Weekend Reading – Aristocrats, home buyers, debt, unlimited vacations and more

Hi again friends and welcome to some Weekend Reading.  This week I continued my series about living off dividends and distributions, you can read about The Dividend Guy’s plan here and Dividend Earner’s plan over here.

How about them #Jays eh?  Wow.  Whatta Game #5.  They’ll be in tough against KC for the ALCS but I’m clearly on the bandwagon. Another #REDBLACKS game for me this weekend – can’t wait.

Enjoy these weekend reads and see you here again next week when I’ll wrap up my series about living off dividends. Happy investing.

Dividend Earner highlighted some Canadian dividend aristocrats.

Boomer & Echo told us how first time home buyers are entering the market.

From the archives, I write about saving and investing on this site but I remain this much in debt.

LinkedIn just recently provided employees with unlimited vacation time, sort of.  Pretty cool concept.

How To Save Money provided a detailed guide to score cheap hotel deals using Priceline.

Michael James on Money enjoys not paying any credit card fees, but his credit card company doesn’t:

Credit Card

Last but not least, have your say about this consumer protection issue on FinancialPlanningforCanadians.ca, a new commercial-free consumer website dedicated to helping consumers through information, education and product-free advice. Sounds like a good thing to me, just in time for financial planning week next month.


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6 Responses to "Weekend Reading – Aristocrats, home buyers, debt, unlimited vacations and more"

  1. Unlimited vacation days is definitely a catch 22. Probably good for some employees but bad for others.

    I think mandatory vacation is a good thing because we all need time off whether we admit it or not. Thanks for sharing my guide. Will now miss you at the conference this weekend.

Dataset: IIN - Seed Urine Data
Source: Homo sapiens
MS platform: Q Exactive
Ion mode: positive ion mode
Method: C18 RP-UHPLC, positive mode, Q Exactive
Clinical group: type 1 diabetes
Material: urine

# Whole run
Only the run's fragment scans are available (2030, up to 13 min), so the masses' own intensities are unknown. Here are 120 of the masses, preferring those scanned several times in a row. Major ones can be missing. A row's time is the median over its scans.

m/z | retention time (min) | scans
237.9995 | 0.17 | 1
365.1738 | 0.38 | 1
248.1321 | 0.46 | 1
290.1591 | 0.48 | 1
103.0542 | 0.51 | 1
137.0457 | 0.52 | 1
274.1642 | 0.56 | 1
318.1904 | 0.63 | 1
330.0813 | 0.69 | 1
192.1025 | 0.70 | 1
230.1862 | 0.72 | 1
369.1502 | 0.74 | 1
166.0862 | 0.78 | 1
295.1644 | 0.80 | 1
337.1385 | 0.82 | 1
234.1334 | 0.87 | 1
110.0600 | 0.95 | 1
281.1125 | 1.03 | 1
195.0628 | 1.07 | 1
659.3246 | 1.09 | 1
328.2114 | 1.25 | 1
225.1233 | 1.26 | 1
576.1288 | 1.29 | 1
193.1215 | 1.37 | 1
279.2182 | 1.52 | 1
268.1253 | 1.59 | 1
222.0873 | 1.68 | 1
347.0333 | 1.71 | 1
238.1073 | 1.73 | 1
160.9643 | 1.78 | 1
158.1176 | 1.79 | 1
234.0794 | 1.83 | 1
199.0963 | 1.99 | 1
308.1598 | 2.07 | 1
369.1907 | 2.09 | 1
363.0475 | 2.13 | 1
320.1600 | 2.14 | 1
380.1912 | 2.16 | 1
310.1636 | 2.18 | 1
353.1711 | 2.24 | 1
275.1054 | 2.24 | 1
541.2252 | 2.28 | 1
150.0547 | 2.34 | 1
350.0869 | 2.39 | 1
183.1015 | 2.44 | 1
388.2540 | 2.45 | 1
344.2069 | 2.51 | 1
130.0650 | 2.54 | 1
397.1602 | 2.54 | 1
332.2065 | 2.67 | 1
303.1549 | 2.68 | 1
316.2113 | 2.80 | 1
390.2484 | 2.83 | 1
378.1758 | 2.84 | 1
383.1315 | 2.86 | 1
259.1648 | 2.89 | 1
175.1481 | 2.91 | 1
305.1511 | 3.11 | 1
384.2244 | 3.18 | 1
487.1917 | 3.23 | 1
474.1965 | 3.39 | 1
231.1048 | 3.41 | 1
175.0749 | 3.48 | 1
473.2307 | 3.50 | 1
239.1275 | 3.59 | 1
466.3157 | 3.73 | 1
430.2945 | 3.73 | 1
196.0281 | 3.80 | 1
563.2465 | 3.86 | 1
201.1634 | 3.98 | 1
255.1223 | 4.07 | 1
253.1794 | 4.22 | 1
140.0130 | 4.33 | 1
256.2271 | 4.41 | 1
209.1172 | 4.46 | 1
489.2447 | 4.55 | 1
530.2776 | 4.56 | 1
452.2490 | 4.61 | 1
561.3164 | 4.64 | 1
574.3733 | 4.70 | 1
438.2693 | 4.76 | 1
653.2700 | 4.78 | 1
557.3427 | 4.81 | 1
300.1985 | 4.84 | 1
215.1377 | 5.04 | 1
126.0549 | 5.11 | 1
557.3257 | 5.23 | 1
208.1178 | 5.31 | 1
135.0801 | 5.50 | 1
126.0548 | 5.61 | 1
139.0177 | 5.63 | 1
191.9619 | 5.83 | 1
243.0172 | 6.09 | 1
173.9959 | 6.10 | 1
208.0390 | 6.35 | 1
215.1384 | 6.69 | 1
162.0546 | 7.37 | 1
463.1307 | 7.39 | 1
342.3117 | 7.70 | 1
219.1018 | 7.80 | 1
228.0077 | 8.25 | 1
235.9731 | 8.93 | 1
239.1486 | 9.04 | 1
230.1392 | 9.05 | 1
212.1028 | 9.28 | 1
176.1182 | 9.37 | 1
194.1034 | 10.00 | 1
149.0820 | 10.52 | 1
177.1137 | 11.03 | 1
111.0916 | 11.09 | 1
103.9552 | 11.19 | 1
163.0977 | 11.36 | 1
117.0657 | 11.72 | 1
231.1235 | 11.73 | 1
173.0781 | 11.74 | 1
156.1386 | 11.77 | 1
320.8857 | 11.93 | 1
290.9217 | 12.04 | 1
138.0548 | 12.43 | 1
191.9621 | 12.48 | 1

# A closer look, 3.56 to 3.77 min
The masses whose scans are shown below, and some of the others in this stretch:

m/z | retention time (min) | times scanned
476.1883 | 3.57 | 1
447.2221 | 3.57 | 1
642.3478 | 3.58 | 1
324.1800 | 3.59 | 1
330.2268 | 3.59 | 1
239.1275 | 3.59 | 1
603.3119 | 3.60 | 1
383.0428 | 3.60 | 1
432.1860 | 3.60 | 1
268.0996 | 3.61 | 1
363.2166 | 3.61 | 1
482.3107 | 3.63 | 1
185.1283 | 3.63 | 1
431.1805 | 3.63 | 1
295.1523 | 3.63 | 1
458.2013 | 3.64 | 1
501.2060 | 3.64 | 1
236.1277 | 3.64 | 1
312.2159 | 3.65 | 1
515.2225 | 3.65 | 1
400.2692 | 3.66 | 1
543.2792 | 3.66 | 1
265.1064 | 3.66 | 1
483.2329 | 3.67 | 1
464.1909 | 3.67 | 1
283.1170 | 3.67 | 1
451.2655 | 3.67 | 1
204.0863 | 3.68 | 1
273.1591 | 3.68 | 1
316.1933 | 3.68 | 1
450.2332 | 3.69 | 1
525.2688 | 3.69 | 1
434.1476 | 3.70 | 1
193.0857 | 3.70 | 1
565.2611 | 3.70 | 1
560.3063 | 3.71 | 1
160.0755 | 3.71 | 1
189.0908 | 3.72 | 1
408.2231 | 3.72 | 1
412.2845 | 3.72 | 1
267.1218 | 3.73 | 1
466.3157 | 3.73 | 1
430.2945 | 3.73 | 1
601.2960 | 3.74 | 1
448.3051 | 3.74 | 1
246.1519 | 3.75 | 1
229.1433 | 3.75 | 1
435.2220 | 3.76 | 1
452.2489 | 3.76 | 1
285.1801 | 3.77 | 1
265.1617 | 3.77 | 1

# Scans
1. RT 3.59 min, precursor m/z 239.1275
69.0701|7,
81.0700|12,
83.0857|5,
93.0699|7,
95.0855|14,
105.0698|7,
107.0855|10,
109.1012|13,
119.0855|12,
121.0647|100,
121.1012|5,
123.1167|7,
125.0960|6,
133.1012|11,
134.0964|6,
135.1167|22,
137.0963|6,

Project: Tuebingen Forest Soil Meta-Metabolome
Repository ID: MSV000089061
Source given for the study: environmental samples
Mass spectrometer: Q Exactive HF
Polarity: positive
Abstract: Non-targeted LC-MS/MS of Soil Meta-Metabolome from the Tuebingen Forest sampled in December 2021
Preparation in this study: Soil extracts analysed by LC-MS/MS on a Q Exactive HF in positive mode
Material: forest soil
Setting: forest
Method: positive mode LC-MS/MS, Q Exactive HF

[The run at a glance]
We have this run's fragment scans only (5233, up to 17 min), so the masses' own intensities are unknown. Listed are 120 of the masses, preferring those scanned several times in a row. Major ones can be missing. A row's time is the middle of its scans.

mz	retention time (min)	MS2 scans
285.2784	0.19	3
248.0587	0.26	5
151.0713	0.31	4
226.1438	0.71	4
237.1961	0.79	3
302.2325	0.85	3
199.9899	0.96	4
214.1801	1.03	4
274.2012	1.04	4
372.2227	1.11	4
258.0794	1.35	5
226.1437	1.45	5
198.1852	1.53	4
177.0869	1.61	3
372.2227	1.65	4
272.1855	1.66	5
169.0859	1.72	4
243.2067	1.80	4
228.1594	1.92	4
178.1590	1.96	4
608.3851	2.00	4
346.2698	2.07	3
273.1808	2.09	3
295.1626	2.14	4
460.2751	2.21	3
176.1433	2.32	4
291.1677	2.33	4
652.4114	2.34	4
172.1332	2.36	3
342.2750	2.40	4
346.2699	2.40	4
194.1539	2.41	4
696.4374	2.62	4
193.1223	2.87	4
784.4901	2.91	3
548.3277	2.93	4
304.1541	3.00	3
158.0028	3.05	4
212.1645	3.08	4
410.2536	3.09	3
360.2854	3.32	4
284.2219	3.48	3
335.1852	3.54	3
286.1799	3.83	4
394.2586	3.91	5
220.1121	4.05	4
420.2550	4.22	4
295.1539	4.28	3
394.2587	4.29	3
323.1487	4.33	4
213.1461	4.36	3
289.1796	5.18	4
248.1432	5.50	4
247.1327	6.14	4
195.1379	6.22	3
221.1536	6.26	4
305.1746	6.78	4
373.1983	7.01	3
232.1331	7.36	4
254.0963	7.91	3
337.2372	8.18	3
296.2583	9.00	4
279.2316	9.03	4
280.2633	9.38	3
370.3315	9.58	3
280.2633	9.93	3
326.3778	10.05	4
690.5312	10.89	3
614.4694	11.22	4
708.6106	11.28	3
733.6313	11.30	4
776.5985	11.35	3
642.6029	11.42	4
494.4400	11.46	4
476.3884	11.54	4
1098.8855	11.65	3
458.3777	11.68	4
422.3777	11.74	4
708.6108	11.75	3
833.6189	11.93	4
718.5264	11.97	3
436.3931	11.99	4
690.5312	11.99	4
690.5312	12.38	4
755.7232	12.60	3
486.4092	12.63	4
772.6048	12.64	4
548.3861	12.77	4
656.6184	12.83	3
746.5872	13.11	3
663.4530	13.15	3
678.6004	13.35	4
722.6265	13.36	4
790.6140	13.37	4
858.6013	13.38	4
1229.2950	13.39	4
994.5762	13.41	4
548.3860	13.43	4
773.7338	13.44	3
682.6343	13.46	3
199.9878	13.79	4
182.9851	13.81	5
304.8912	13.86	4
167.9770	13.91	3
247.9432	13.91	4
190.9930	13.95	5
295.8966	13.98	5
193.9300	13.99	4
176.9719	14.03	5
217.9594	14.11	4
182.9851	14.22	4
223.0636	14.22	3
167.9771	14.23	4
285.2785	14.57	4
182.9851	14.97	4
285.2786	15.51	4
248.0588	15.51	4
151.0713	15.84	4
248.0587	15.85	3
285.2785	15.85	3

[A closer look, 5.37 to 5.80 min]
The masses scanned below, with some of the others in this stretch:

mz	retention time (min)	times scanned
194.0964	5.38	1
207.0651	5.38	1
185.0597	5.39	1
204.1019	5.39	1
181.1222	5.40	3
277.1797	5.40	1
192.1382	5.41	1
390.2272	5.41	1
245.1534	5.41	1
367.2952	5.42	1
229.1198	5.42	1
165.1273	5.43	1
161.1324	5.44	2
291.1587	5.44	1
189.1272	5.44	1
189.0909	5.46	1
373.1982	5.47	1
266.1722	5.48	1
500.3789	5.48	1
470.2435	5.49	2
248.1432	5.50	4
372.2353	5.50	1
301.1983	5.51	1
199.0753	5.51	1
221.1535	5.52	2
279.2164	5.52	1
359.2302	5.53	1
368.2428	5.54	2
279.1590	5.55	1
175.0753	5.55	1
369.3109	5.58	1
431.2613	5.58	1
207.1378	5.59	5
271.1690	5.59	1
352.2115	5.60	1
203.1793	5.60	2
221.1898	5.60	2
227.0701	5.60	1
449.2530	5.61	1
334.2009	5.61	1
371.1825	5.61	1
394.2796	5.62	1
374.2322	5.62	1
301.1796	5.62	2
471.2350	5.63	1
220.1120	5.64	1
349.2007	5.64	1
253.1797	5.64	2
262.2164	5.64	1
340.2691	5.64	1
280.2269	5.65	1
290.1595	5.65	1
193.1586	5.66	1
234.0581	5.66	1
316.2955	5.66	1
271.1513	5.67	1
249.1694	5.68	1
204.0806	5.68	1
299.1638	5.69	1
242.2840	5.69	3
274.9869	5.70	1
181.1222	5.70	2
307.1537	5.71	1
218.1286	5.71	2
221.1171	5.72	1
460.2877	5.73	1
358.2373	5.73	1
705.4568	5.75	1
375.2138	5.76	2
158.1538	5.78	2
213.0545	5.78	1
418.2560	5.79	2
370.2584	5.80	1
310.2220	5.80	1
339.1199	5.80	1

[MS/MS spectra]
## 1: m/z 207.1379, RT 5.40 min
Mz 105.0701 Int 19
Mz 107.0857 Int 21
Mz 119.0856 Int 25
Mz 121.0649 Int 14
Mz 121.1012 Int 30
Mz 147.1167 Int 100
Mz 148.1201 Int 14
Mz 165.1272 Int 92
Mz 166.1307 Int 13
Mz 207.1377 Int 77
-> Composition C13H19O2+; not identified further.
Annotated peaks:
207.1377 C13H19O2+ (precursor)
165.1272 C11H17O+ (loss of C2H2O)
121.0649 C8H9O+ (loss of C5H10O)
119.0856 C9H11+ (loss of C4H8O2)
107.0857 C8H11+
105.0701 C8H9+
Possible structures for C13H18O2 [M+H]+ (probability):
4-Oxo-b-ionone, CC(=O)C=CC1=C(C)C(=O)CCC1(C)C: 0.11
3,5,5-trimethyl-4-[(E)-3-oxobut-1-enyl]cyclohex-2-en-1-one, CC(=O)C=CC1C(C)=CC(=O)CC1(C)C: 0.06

2. Pay for performance — one of the main reasons why gov’t/unions are so ineffective and inefficient — it’s pay for showing up.
    (And more often than not it’s also higher than private sector pay.)

    However, citizens of many European countries enjoy “forced” time-off which dwarves N.American levels, and they seem to live rather pleasant lives.

    Thanks for the financial planning link.

  3. I read an interesting take on the unlimited vacation days in corporate culture and how its meaningless. Basically the article surmised that most of the companies that seem to offer it have intense competition and no one can afford to take a lot of vacation days off anyway – as you will be deemed a slacker by your peers and superiors; and that makes ppl use less than normal vacation days than other companies. Interestingly, the article went on to talk about some companies which have mandatory vacation periods and employees are forced to take time off if they havent taken any by the time December rolls around. Wish I could remember and link to the article.

    Interesting set of reads this week. Thanks for sharing

    1. The way I see it, it’s pay for performance – and always should be. You perform, you get paid. You fulfill your obligations, and do it within reasonable expectations, you get paid. You slack off, you’re into the escalation process to get fired. So, the concept the unlimited vacation days is cool because it really transfers the responsibility of performance and then pay to the employee; how to best manage time off.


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